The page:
April 17, 2002
Story by Ken Woodley of the Farmville Herald – – April 17, 2002
FARMVILLE-The words of the late Dr. Martin Luther King Jr. will be brought to life Tuesday evening during a program commemorating the 51st anniversary of the historic April 23, 1951 strike by students at R. R. Moton High School.
Actor Tony Cosby will re-enact several of Dr. King’s most famous speeches during the program which begins at 7 p.m. at the Moton Museum and is free and open to the public.
Event chairman Randy Williams believes those in attendance will leave having felt the impact of the slain civil rights leader’s words.
Williams, who say Cosby perform as Dr. King at H-SC, said he was most impressed by the amount of research the actor did to learn “all the special little traits and characteristics” of Dr. King.
And, Williams added, “the passion he put into the actual speech.”
“The words are powerful,” Williams said of Dr. King’s writing skills, “but the way they are presented, Tony really amplifies the whole speech.”
Two of Dr. King’s most famous speeches-“I Have A Dream” and “I’ve Been To The Mountaintop”-will be included in the program, which will also feature a performance by Tribute, a vocal ensemble from Richmond.
Cosby’s performance at Hampden-Sydney College was “well received,” Williams said, “by the community here.”
A Richmond native, Cosby has been an educator and actor for two decades and is the founder and director of
Theatre & Company in Richmond. He has appeared on the stage and screen, the latter including films directed by Tim Reid and Debbie Allen.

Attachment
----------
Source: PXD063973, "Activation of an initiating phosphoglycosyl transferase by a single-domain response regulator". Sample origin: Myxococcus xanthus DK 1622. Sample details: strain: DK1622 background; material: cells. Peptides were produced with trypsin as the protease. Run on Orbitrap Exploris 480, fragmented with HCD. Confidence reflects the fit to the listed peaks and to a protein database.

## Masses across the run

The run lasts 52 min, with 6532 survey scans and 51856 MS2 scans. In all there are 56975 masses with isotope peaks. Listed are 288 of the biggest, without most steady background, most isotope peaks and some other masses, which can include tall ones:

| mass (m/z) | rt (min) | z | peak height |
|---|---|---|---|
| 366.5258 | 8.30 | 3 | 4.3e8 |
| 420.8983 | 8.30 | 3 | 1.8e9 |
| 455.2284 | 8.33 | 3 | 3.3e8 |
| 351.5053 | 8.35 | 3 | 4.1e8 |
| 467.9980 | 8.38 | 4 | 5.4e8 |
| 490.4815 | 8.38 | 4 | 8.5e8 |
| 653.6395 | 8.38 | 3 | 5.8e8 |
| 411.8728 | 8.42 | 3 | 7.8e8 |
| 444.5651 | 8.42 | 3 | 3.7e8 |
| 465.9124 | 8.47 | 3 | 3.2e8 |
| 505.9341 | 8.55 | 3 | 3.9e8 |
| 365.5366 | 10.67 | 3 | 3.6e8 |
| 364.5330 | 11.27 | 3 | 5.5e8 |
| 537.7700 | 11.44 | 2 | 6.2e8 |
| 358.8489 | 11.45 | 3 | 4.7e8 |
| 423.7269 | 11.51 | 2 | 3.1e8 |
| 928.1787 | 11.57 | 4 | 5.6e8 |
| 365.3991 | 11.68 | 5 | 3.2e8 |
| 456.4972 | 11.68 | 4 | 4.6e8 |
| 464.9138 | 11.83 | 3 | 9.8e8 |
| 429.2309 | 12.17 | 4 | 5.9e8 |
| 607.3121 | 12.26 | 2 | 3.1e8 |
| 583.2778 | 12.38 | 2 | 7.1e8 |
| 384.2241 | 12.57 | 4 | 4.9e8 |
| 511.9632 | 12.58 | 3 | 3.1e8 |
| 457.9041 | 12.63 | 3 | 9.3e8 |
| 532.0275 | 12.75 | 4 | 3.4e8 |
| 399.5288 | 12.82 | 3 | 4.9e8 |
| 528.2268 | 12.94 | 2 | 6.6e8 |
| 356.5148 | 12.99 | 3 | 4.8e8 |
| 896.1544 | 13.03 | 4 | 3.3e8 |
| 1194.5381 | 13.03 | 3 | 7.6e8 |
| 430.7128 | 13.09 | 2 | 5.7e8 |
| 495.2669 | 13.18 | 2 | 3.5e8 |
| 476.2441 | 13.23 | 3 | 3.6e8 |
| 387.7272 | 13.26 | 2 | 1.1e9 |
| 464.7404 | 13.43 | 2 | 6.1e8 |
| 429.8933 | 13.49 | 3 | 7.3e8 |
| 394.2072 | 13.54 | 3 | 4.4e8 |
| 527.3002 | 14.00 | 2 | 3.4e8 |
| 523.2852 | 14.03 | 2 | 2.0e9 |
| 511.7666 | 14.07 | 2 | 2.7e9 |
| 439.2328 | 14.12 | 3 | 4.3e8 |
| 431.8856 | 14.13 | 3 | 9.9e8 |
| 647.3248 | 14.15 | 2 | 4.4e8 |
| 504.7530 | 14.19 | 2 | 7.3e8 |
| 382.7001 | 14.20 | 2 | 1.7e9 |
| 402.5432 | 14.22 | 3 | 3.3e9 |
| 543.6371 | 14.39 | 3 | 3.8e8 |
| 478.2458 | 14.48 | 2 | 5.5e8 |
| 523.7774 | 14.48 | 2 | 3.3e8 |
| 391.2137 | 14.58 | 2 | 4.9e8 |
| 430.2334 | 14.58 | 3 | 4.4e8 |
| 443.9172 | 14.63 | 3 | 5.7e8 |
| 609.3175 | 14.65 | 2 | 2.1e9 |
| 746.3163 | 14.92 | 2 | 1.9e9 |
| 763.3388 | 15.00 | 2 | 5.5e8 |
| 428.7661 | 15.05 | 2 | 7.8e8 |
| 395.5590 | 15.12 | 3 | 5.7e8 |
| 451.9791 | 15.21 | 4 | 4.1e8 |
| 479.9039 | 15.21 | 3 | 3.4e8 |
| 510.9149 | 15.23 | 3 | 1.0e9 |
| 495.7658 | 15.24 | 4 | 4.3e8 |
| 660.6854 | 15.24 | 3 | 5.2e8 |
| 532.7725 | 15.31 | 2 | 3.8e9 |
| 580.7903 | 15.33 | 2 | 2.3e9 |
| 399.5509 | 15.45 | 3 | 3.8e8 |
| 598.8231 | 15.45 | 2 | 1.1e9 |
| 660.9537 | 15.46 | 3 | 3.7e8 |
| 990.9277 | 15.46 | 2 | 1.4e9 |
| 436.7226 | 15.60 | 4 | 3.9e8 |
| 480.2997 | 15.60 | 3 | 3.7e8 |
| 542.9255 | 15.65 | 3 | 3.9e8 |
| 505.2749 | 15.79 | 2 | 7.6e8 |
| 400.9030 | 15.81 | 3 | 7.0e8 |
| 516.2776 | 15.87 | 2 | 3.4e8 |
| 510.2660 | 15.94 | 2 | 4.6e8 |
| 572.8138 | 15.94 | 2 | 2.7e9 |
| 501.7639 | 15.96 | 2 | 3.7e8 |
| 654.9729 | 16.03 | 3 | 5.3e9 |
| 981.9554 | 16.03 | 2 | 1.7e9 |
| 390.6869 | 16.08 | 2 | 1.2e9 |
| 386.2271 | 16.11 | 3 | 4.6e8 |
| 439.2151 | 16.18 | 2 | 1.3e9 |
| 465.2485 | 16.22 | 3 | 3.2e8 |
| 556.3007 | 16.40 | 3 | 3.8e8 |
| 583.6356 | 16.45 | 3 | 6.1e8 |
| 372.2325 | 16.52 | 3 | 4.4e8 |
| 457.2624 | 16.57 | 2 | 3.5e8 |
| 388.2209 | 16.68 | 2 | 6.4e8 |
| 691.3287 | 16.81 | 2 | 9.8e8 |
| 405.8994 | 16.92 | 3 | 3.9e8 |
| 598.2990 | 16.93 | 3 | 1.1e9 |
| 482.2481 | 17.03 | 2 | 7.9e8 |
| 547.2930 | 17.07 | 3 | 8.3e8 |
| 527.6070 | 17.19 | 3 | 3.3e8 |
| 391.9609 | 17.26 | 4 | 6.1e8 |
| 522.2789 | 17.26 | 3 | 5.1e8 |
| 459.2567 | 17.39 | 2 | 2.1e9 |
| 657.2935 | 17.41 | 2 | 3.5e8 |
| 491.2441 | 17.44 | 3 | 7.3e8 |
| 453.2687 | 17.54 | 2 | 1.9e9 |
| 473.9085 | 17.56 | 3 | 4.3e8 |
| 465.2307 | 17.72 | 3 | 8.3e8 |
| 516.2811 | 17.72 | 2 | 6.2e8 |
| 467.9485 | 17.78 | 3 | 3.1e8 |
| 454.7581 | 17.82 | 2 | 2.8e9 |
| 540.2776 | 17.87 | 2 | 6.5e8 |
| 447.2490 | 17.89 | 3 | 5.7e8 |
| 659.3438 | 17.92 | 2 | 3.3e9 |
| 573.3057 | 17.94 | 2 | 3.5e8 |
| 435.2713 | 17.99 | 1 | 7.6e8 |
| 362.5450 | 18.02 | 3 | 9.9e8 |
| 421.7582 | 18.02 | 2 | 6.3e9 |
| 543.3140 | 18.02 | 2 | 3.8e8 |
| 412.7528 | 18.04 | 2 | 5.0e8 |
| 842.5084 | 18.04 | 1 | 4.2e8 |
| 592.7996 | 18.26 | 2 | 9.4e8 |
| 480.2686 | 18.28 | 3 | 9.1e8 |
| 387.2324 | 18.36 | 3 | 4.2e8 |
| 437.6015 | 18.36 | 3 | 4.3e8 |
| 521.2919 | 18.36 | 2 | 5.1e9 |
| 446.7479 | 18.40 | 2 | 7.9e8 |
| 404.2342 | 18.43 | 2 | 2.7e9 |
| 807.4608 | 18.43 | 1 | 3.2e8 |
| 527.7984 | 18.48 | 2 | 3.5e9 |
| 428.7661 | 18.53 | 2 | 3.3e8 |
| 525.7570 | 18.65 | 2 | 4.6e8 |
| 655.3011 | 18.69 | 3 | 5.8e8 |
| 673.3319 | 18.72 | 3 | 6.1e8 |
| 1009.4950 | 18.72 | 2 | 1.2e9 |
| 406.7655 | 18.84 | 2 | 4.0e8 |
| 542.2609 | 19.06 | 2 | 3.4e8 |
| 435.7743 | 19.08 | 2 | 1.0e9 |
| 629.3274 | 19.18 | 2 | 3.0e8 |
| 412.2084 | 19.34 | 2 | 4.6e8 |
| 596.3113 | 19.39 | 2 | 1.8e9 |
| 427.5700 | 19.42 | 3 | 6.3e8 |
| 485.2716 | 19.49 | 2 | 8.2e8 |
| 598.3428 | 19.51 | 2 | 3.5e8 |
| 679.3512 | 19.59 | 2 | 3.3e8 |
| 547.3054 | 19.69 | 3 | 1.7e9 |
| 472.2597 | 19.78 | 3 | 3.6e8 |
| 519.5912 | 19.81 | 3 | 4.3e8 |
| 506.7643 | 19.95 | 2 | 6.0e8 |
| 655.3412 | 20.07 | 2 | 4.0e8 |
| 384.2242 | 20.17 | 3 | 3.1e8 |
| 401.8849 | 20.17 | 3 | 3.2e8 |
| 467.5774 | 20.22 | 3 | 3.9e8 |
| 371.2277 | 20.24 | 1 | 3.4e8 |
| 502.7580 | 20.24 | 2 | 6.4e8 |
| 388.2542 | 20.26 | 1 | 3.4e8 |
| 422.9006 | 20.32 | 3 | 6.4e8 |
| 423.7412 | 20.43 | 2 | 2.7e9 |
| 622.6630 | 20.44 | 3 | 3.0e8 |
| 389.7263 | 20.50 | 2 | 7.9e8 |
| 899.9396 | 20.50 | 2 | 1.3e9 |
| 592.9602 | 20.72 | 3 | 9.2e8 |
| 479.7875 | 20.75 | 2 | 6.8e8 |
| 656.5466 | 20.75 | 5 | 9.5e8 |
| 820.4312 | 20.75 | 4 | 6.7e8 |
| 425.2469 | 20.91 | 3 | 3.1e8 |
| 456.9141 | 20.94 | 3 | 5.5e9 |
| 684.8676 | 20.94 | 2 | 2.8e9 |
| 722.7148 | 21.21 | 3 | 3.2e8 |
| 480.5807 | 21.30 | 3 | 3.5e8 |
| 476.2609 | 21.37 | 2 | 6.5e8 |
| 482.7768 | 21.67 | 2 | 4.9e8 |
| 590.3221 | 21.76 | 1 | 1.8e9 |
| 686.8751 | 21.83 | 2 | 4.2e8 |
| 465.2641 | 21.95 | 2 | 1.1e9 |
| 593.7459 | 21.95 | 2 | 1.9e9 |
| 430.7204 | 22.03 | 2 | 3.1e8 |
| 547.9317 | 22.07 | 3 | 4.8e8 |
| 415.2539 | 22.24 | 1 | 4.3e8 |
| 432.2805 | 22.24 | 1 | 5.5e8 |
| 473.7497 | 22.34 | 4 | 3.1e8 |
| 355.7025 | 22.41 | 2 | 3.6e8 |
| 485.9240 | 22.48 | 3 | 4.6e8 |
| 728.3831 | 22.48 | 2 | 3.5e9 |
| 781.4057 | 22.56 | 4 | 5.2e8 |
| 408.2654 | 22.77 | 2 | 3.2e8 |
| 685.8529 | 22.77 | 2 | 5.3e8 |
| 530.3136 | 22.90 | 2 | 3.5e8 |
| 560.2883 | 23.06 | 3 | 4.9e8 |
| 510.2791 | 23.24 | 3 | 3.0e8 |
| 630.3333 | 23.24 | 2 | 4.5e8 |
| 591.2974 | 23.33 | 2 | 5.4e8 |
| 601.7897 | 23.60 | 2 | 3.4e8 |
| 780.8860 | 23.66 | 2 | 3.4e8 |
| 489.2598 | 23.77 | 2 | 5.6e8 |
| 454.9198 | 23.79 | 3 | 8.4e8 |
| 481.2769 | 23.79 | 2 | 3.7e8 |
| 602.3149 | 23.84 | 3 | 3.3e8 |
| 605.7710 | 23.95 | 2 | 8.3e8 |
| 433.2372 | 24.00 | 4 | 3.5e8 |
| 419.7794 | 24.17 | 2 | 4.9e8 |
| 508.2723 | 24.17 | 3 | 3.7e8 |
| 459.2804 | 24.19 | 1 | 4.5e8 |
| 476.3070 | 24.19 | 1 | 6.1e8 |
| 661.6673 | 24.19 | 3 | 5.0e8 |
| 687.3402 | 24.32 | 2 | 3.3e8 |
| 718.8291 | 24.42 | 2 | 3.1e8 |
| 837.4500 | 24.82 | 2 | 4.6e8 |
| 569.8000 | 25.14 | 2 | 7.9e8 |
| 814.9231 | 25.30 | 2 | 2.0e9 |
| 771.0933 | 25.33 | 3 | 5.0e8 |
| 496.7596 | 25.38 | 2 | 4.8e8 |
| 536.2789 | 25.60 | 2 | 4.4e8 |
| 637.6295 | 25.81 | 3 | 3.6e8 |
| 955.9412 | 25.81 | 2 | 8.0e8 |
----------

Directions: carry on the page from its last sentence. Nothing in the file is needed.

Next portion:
The Tuesday, April 23 re-enactment of Dr. King’s speeches, the Moton Museum believes, is both an appropriate way for the museum to honor the historic 1951 strike against separate and unequal school conditions for African Americans and to fulfill its broader mission.
The assassination of Dr. King, Williams points out, also occurred in April-April 4, 1968-and, while not directly related, museum officials believe there is a very definite “tie-in.”
Dr. King, in fact, came to Farmville in the 1960’s and spoke at First Baptist Church about civil rights in education.
The student strike in 1951 led to the County’s involvement in the historic Brown v. Board decision by the United States Supreme Court in 1954 to end segregation in the nation’s public schools.
Williams also hopes those returning to their homes following the event Tuesday night see that the Moton Museum is working to fulfill its mission, “doing things to educate people about civil rights…not only African American civil rights but for all people, as a center for the study of civil rights in education.”
The Moton Museum, said Williams, H-SC’s Assistant Dean of Students for Intercultural Affairs and Residence Life, looks forward to Tuesday night’s program being “the first of many events at the museum.”
(Tuesday’s program is sponsored by the Moton Museum; the Minority Student Union of Hampden-Sydney College; the local chapter, Zeta Alpha Alpha, of Omega Psi Phi Fraternity,, Inc.; Mc Donald’s restaurants; and Kroger stores).